The German Interior Minister has proposed that the nation introduces public holidays during Muslim festivals. Thomas de Maiziere was quickly challenged by rival politicians after he made the remarks on 12 October.

The senior member of Angela Merkel's government said the holidays would only take place in regions with a large Islamic population. There are an estimated 1.5m Muslims living in Germany – just under 2% of the population.

"Why shouldn't we think about a Muslim public holiday in parts of the country where many Muslims live?" he asked during a speech in Lower Saxony.

Merkel and Maziere's Christian Democrats(CDU) remained the biggest party in recent German elections but lost almost a quarter of their vote share in part due to public resentment against an open-door refugee policy.

Maziere maintained that German holidays should "continue to be shaped" around the Christian calendar but pointed out that Catholic holidays, such as All Saints Day, are already celebrated in parts of the country with larger Catholic populations.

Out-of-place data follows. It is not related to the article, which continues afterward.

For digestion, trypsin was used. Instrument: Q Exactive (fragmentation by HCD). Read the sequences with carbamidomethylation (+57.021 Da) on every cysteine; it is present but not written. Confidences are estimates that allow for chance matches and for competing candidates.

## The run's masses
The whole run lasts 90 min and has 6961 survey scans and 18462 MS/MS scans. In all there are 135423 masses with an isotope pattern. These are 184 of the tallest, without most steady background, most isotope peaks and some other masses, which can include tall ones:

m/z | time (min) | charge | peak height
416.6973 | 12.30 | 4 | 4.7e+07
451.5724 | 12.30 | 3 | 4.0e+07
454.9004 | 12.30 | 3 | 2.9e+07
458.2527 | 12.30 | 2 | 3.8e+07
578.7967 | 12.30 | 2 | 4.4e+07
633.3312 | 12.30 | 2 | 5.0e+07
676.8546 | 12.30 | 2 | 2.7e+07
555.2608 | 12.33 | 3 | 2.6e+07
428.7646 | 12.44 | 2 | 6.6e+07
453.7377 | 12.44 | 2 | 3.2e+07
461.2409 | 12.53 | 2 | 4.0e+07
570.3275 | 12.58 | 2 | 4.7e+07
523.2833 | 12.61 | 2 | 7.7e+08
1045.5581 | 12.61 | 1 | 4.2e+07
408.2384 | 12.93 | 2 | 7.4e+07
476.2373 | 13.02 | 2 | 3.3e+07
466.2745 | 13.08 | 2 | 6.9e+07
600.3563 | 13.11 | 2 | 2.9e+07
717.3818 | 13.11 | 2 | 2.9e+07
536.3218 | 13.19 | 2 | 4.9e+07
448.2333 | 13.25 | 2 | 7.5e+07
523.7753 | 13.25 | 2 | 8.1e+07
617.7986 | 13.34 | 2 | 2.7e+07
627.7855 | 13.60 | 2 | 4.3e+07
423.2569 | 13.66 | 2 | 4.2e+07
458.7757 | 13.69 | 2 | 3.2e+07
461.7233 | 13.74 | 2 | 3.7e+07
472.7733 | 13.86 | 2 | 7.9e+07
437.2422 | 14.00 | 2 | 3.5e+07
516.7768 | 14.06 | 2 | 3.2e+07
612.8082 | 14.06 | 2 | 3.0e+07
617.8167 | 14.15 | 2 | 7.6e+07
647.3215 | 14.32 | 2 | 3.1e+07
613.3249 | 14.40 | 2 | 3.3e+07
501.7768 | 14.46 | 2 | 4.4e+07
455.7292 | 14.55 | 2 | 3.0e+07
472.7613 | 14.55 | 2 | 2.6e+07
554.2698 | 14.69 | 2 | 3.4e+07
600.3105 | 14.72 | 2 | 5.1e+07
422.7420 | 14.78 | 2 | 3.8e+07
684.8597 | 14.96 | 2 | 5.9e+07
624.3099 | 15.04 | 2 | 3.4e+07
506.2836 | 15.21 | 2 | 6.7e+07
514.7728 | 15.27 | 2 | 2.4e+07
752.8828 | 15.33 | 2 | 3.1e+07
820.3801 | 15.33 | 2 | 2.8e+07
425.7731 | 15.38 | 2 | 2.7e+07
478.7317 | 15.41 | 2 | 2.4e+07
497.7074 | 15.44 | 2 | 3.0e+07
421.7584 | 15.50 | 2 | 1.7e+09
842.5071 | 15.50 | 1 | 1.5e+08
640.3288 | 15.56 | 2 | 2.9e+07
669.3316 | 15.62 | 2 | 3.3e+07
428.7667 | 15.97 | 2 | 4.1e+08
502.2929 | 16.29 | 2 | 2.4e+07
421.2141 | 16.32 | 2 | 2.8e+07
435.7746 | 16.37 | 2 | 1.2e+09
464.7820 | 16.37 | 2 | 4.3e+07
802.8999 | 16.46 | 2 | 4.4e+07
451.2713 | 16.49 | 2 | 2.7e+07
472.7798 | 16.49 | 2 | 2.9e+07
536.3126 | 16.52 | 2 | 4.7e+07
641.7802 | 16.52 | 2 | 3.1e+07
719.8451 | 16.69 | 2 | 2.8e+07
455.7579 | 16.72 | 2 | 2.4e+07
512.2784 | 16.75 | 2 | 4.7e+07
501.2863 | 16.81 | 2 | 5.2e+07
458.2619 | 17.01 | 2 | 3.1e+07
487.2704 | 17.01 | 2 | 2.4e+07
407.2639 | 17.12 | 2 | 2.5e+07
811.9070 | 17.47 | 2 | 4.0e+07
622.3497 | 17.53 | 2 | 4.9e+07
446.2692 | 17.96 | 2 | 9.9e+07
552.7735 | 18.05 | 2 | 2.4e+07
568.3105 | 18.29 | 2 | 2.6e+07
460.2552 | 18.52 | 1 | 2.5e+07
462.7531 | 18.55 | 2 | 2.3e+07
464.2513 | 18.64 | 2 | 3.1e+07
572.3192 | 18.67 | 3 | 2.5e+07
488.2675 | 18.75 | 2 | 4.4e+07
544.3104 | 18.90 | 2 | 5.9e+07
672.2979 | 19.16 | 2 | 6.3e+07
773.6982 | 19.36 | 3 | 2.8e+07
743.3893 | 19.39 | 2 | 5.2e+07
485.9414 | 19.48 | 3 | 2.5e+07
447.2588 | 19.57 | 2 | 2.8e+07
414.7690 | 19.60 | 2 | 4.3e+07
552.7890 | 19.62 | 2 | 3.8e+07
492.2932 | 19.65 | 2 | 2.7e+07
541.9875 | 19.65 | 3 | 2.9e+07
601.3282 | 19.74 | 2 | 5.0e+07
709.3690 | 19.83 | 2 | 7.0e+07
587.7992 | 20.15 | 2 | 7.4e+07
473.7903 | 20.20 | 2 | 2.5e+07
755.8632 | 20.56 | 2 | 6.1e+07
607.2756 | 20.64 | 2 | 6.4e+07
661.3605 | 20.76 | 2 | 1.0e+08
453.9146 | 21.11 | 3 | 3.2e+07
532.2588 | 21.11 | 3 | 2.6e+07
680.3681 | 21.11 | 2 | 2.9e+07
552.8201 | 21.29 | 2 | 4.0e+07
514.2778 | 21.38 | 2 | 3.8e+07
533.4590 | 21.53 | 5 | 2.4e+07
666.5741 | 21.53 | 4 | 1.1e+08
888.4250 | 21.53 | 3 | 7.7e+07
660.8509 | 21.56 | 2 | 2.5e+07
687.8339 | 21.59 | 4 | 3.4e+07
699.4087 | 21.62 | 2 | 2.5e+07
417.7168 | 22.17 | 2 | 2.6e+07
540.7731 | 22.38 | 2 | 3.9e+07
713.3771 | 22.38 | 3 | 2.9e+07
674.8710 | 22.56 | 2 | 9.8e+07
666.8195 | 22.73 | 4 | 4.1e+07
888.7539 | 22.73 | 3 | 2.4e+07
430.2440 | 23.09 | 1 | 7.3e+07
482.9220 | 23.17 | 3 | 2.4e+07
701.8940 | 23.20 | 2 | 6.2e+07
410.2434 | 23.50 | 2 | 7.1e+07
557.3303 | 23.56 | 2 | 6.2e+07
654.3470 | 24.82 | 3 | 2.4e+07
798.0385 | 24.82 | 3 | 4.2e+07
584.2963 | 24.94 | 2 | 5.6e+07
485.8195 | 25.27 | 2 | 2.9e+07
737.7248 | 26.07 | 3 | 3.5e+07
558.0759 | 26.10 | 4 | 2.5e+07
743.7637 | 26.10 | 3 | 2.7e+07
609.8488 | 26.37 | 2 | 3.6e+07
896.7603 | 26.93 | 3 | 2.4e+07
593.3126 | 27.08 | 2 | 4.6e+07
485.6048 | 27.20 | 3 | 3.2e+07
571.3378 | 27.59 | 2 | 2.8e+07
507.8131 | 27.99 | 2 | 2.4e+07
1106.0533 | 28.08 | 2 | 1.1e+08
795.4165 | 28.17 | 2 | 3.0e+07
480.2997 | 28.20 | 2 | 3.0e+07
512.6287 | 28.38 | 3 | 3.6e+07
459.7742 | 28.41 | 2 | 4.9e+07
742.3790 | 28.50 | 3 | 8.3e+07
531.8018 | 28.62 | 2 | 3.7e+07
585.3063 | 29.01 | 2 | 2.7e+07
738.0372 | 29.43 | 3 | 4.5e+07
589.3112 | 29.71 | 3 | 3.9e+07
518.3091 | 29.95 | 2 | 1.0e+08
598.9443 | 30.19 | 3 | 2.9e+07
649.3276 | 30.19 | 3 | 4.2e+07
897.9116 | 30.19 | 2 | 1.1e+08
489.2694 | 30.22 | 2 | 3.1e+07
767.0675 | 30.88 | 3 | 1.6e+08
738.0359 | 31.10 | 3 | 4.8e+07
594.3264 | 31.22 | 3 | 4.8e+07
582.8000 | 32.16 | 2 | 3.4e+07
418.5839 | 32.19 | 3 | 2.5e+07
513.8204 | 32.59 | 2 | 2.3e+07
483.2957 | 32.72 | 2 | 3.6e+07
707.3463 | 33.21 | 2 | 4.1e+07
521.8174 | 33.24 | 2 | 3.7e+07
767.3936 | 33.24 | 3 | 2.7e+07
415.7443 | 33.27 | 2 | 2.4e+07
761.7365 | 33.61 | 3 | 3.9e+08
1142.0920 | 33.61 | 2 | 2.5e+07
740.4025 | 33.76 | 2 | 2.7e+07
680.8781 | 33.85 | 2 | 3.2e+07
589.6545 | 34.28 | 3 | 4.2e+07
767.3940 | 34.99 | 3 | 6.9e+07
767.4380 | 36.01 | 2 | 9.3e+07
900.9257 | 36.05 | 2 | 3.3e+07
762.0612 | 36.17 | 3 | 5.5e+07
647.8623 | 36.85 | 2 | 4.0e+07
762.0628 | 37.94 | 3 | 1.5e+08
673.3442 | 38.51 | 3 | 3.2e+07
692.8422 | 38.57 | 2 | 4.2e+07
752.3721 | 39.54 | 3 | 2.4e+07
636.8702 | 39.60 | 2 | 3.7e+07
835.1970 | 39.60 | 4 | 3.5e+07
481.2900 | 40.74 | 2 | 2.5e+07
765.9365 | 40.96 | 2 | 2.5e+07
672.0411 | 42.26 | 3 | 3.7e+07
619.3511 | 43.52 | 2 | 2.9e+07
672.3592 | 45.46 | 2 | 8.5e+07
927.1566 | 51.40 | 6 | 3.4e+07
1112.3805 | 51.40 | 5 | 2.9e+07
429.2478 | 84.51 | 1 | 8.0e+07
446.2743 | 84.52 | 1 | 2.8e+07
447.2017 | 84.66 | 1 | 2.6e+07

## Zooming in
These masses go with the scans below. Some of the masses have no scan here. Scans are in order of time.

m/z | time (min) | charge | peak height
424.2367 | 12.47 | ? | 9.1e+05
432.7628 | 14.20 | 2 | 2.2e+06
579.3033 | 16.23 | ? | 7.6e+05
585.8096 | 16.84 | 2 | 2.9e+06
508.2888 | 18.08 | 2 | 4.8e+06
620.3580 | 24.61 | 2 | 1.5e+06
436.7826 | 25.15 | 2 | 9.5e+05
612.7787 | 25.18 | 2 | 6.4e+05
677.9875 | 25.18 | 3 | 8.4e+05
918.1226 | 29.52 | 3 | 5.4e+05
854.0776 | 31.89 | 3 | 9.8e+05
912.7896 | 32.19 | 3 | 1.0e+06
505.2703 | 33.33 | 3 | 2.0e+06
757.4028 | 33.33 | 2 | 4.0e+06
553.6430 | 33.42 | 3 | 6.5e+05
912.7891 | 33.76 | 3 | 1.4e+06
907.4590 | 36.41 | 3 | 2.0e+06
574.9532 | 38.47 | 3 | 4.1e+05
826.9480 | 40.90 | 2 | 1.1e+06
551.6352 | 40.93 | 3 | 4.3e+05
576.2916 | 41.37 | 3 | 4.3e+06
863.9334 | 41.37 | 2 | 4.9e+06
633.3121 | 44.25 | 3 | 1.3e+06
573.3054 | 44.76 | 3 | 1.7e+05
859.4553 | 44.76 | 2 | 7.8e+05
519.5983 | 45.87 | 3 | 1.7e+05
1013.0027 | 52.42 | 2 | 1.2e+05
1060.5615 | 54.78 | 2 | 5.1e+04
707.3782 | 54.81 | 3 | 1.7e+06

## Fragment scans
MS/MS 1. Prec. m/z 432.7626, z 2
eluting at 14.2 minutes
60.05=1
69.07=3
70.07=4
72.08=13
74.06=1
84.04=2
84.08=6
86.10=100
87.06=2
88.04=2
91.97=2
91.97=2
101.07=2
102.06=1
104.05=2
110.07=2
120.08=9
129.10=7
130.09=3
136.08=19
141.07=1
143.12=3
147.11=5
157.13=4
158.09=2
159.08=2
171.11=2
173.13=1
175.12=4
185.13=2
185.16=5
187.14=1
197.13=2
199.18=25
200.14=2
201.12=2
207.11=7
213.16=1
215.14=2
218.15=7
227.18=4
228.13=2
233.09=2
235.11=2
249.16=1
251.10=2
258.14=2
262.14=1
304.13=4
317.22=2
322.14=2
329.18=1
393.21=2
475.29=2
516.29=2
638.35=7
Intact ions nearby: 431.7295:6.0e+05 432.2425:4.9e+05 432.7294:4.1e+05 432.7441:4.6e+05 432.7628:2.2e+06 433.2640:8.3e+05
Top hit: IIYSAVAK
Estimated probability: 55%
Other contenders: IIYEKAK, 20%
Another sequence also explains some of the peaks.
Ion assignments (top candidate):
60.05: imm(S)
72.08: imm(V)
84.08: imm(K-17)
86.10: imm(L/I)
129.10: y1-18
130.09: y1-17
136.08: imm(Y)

His comments were immediately rounded on by Alternative for Germany (AfD) deputy leader Beatrix von Storch who said, on Twitter: "NO NO NO to that!".

The AfD were the surprise package in the recent election, winning 13.5% of the vote and their first seats in parliament in the process. It is the first time a far-right party will be represented in the Bundestag since 1961.

"The CDU wants Muslim holidays – that is the difference to the AfD," Von Storch added.

Over a million refugees have made their way to Germany since 2015 – the lion's share of those taken in by the EU. Many of the new arrivals are from Muslim nations, although there were already well-established Islamic communities within Germany including a large Turkish diaspora.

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Sawsan Chebli, a Berlin politician from the centre-left SPD, voiced support for Maziere's suggestion, adding that it was not unprecedented. She said: "I find the idea good. In Berlin there are already regulations for Ramadan and Eid."

Maziere acknowledged that Germany was still predominately a culturally Christian country but questioned the extent to which the average 'Christian' family was versed in their faith.

He said: "I do not know whether you can tell your children fluently what is the religious content of penance and prayer. Or Pentecost, if you know very well what was going on with the Holy Spirit?"